Re: DNA and Native Americans

karl h schwerin (schwerin@UNM.EDU)
Mon, 5 Feb 1996 15:14:13 -0700

On Wed, 31 Jan 1996, ray scupin wrote:

> Colleagues:
> Back in 1993 Douglas Wallace at Emory did some mtDNA research on
> various populations around the world and concluded that Native Americans
> are closely related to Southeast Asians, Melanesians and Polynesians. He
> claimed that ancient mariners must have come across the Pacific to the
> Americas. I thought that this Thor Heyerdahl-like thesis had been
> definitely debunked through other genetic studies that supported linguist=
ic and
> archaeological research. (Wallace's research was also publicized in a
> front page Wall St. Journal article, Nov. 10, 1993).
> Can anyone refer me to any work that would clarify, support, or
> refute Wallace's hypothesis?
> Thanks in advance,
> Ray Scupin
> *************************************************************************=
> Raymond Scupin
> Sociology/Anthropology Dept.
> Lindenwood College
> 209 S. Kingshighway
> St. Charles, MO 63301
> 314-949-4730 (Office)
> 314-949-9244 (Home)
> 314-949-4730 (Fax)
> Not chaos-like, together crushed and bruised,
> But, as the world harmoniously confused:
> Where order in variety we see,
> And where, though all things differ, all agree
> Alexander Pope
> "Windsor-Forest."
> *************************************************************************=
Ray -=20
Both Southeast Asians and American Indians seem to be descended from a=20
generalized "Mongoloid" population that originated somewhere in northern=20
Asia during the Pleistocene, thus they would share a good deal of genetic=
similarity. The general view is that Polynesians and Melanesians=20
developed out of Asian populations that moved into the Pacific and mixed=20
with other populations of disparate genetic origins as they did so=20
(perhaps with additional evolutionary adaptations as well). Thus they=20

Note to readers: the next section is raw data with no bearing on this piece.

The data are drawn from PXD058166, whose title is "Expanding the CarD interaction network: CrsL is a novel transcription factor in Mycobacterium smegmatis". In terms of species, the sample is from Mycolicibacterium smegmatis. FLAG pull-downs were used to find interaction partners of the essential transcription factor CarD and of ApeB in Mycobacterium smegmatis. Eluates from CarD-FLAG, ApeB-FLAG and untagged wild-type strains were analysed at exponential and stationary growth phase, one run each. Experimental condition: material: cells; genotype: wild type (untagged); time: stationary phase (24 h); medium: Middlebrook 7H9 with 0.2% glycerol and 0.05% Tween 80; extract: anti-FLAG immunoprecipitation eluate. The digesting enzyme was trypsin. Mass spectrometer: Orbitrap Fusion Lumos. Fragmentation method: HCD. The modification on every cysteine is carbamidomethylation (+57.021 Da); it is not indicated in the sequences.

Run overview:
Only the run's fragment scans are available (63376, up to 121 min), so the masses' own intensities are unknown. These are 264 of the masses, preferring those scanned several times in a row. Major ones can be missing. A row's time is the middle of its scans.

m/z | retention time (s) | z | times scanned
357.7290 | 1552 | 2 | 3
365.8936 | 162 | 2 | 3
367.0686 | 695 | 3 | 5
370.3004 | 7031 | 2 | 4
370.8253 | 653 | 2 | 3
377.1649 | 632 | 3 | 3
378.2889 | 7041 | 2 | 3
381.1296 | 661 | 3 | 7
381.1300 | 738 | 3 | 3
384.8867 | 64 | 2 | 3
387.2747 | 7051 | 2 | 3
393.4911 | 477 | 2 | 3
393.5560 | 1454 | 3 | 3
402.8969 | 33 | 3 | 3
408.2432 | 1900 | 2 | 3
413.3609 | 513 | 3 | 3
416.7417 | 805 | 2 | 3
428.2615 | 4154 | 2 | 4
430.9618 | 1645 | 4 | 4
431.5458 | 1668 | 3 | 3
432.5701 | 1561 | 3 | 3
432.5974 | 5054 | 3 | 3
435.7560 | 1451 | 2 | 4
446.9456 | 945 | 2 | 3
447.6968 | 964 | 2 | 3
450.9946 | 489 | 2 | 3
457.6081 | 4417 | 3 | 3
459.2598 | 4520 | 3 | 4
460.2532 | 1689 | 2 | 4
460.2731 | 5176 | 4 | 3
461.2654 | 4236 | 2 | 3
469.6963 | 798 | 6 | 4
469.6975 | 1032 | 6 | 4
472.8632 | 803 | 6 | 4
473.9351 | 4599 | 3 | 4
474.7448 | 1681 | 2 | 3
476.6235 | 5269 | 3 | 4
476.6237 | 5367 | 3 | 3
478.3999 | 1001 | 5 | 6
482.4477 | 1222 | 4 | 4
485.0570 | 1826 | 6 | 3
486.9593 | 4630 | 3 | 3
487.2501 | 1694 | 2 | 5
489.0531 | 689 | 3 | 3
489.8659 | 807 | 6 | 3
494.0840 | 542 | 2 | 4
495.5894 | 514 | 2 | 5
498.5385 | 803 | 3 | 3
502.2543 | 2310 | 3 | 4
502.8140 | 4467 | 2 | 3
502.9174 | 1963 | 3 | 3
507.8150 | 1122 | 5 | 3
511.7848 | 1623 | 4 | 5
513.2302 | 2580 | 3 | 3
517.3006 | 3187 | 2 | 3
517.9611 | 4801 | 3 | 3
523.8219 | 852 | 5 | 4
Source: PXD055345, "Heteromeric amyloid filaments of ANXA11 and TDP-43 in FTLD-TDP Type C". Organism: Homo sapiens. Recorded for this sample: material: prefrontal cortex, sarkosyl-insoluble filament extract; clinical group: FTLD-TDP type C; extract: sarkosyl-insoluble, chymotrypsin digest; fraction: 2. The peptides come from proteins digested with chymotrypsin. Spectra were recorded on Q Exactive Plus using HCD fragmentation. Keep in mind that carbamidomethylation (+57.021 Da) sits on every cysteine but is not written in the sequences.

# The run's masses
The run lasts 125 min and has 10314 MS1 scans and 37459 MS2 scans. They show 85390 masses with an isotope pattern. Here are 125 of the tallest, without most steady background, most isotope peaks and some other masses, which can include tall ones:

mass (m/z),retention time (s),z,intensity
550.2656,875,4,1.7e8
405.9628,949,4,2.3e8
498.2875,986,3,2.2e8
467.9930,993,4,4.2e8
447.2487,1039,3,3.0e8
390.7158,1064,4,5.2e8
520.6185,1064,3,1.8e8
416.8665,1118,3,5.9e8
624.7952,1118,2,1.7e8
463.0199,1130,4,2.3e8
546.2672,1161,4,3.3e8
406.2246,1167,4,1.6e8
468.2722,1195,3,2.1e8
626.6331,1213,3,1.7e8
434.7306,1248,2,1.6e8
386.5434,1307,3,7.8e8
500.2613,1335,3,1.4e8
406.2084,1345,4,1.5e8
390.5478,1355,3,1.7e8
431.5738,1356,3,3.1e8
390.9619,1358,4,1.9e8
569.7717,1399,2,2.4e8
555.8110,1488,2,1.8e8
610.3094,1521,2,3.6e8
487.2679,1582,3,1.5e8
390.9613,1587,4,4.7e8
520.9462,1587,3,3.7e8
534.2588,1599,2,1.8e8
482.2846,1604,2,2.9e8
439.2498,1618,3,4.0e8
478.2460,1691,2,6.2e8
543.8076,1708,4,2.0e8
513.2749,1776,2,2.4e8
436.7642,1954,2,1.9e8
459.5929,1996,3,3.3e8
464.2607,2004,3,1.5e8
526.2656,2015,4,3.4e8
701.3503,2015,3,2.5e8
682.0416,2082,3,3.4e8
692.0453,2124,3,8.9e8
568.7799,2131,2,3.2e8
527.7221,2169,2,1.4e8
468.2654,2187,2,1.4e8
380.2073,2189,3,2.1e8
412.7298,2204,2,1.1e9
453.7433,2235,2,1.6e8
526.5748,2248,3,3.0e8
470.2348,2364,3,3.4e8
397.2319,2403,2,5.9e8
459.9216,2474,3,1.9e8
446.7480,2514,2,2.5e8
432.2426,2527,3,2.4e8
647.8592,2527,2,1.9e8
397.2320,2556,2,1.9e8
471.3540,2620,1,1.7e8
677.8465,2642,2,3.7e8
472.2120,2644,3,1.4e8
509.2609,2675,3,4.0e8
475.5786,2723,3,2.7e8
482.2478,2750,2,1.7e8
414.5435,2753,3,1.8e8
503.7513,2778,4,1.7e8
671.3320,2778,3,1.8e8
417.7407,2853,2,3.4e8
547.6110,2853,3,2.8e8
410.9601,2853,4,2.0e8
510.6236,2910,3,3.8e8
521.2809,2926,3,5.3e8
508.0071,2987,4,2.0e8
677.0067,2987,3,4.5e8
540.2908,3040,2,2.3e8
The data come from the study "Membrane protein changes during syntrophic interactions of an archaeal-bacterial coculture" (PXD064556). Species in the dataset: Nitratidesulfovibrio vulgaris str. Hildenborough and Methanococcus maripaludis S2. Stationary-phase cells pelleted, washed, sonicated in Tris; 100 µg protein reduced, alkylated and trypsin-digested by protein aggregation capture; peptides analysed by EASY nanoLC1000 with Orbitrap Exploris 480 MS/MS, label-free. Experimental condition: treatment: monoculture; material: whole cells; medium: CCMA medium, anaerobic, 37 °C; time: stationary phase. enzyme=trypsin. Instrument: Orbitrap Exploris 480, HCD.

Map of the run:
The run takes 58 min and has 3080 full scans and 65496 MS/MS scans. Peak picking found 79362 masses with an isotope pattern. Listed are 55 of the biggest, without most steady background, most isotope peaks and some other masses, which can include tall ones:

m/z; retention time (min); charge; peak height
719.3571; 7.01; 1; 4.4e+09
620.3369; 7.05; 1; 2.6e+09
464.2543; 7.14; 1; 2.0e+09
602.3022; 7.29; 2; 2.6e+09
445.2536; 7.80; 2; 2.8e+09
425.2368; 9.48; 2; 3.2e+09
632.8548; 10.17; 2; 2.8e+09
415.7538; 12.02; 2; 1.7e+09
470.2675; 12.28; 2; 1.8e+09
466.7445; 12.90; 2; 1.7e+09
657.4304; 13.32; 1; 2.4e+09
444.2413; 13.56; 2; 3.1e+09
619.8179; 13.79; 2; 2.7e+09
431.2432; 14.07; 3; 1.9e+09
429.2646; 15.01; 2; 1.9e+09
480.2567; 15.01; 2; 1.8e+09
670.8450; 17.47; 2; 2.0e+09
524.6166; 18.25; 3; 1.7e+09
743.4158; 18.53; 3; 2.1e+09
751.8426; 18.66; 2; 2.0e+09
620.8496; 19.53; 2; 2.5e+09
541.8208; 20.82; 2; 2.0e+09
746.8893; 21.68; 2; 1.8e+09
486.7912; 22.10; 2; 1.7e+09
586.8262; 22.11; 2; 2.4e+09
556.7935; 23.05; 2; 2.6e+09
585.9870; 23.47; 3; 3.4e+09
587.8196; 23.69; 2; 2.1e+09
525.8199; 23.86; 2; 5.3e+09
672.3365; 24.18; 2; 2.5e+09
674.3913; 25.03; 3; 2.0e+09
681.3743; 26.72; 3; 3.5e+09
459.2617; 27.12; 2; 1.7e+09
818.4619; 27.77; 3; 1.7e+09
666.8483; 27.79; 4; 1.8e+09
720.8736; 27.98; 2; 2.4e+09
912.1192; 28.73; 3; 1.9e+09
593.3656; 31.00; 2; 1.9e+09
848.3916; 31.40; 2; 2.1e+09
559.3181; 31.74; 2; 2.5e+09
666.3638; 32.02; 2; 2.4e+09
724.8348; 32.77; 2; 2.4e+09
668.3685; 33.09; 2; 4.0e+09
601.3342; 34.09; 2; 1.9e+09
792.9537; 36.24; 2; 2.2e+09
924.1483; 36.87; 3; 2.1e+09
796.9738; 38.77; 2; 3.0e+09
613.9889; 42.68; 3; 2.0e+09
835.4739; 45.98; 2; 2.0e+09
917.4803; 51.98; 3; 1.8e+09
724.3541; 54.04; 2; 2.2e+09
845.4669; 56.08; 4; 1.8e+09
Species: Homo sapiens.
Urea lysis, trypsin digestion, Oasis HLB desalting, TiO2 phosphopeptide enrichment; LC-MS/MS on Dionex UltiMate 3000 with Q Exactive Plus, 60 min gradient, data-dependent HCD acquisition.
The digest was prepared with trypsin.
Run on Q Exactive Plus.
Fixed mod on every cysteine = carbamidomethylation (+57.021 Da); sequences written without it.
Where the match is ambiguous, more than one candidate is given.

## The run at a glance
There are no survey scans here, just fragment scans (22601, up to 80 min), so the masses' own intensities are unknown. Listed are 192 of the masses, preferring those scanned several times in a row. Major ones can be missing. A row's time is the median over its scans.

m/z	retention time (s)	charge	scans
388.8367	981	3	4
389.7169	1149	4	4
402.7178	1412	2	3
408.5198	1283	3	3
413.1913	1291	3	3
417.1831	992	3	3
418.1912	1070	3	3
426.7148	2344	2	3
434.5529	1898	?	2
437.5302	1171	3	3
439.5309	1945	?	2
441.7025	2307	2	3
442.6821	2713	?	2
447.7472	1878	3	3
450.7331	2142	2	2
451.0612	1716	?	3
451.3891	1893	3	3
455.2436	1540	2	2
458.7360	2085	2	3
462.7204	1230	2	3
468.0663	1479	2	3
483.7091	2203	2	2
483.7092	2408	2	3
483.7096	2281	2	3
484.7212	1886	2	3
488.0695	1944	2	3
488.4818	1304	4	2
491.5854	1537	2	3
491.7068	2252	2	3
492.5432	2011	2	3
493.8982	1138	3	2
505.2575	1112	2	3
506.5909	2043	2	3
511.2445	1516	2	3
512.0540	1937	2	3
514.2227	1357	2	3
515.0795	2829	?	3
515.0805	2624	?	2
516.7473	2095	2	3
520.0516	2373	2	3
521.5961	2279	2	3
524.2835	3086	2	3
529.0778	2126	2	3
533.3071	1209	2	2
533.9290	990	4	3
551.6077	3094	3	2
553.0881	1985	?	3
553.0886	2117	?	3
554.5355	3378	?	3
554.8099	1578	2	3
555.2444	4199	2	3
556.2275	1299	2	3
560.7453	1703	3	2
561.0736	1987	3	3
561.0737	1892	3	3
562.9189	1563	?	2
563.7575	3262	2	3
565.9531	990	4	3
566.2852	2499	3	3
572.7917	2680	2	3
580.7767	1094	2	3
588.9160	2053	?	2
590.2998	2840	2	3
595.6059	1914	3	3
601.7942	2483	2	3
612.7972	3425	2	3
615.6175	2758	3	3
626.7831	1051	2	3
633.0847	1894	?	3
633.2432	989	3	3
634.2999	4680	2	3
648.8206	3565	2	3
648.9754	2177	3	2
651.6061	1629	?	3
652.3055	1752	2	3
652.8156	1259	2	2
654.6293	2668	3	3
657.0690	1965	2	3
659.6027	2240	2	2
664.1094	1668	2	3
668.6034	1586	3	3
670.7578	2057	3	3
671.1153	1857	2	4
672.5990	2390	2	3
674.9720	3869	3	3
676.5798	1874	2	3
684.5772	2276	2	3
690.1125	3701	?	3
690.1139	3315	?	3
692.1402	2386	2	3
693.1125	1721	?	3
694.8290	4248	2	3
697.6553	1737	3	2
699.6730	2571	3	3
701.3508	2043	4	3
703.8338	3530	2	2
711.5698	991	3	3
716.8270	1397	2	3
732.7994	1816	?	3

should all share some basic genetic characteristics.

As to the second part of your query - I've always found it amazing that=20
we readily accept the Polynesian expansion throughout the whole of the=20
Pacific from New Zealand to Hawaii to Easter Island (geographic range,=20
not temporal sequence), yet pull up short at any suggestion of contact=20
with the Americas. Doesn't it seem likely that voyagers who could travel=
that widely would have come upon the American shore once or several=20
times? What is important in that argument, however, is that if the=20
dating for the Polynesian expansion is correct (sometime between 1000=20
B.C. and 1 A.D.), their arrival in the Americas would have been too late=20
to have had much cultural impact in terms of stimulating cultural=20
development. The Americas were already developed - Maya and Teotihuacan=20
in Mesoamerica, Chavin followed by numerous cities in the Intermediate=20
Period on the Peruvian coast. =20

In fact, it is generally accepted that the Polynesians had sweet=20
potatoes prior to European contact. Since these originated in South=20
America, how did they get them except by contact with some part of the=20
American m
So the critical question is not whether or not there was contact, but=20

Karl Schwerin=09=09=09SnailMail: Dept. of Anthropology
Univ. of New Mexico=09=09=09 Albuquerque, NM 87131

=09There are people who will help you get your basket
=09on your head because they want to see what is in it.
=09=09=09=09 -- African proverb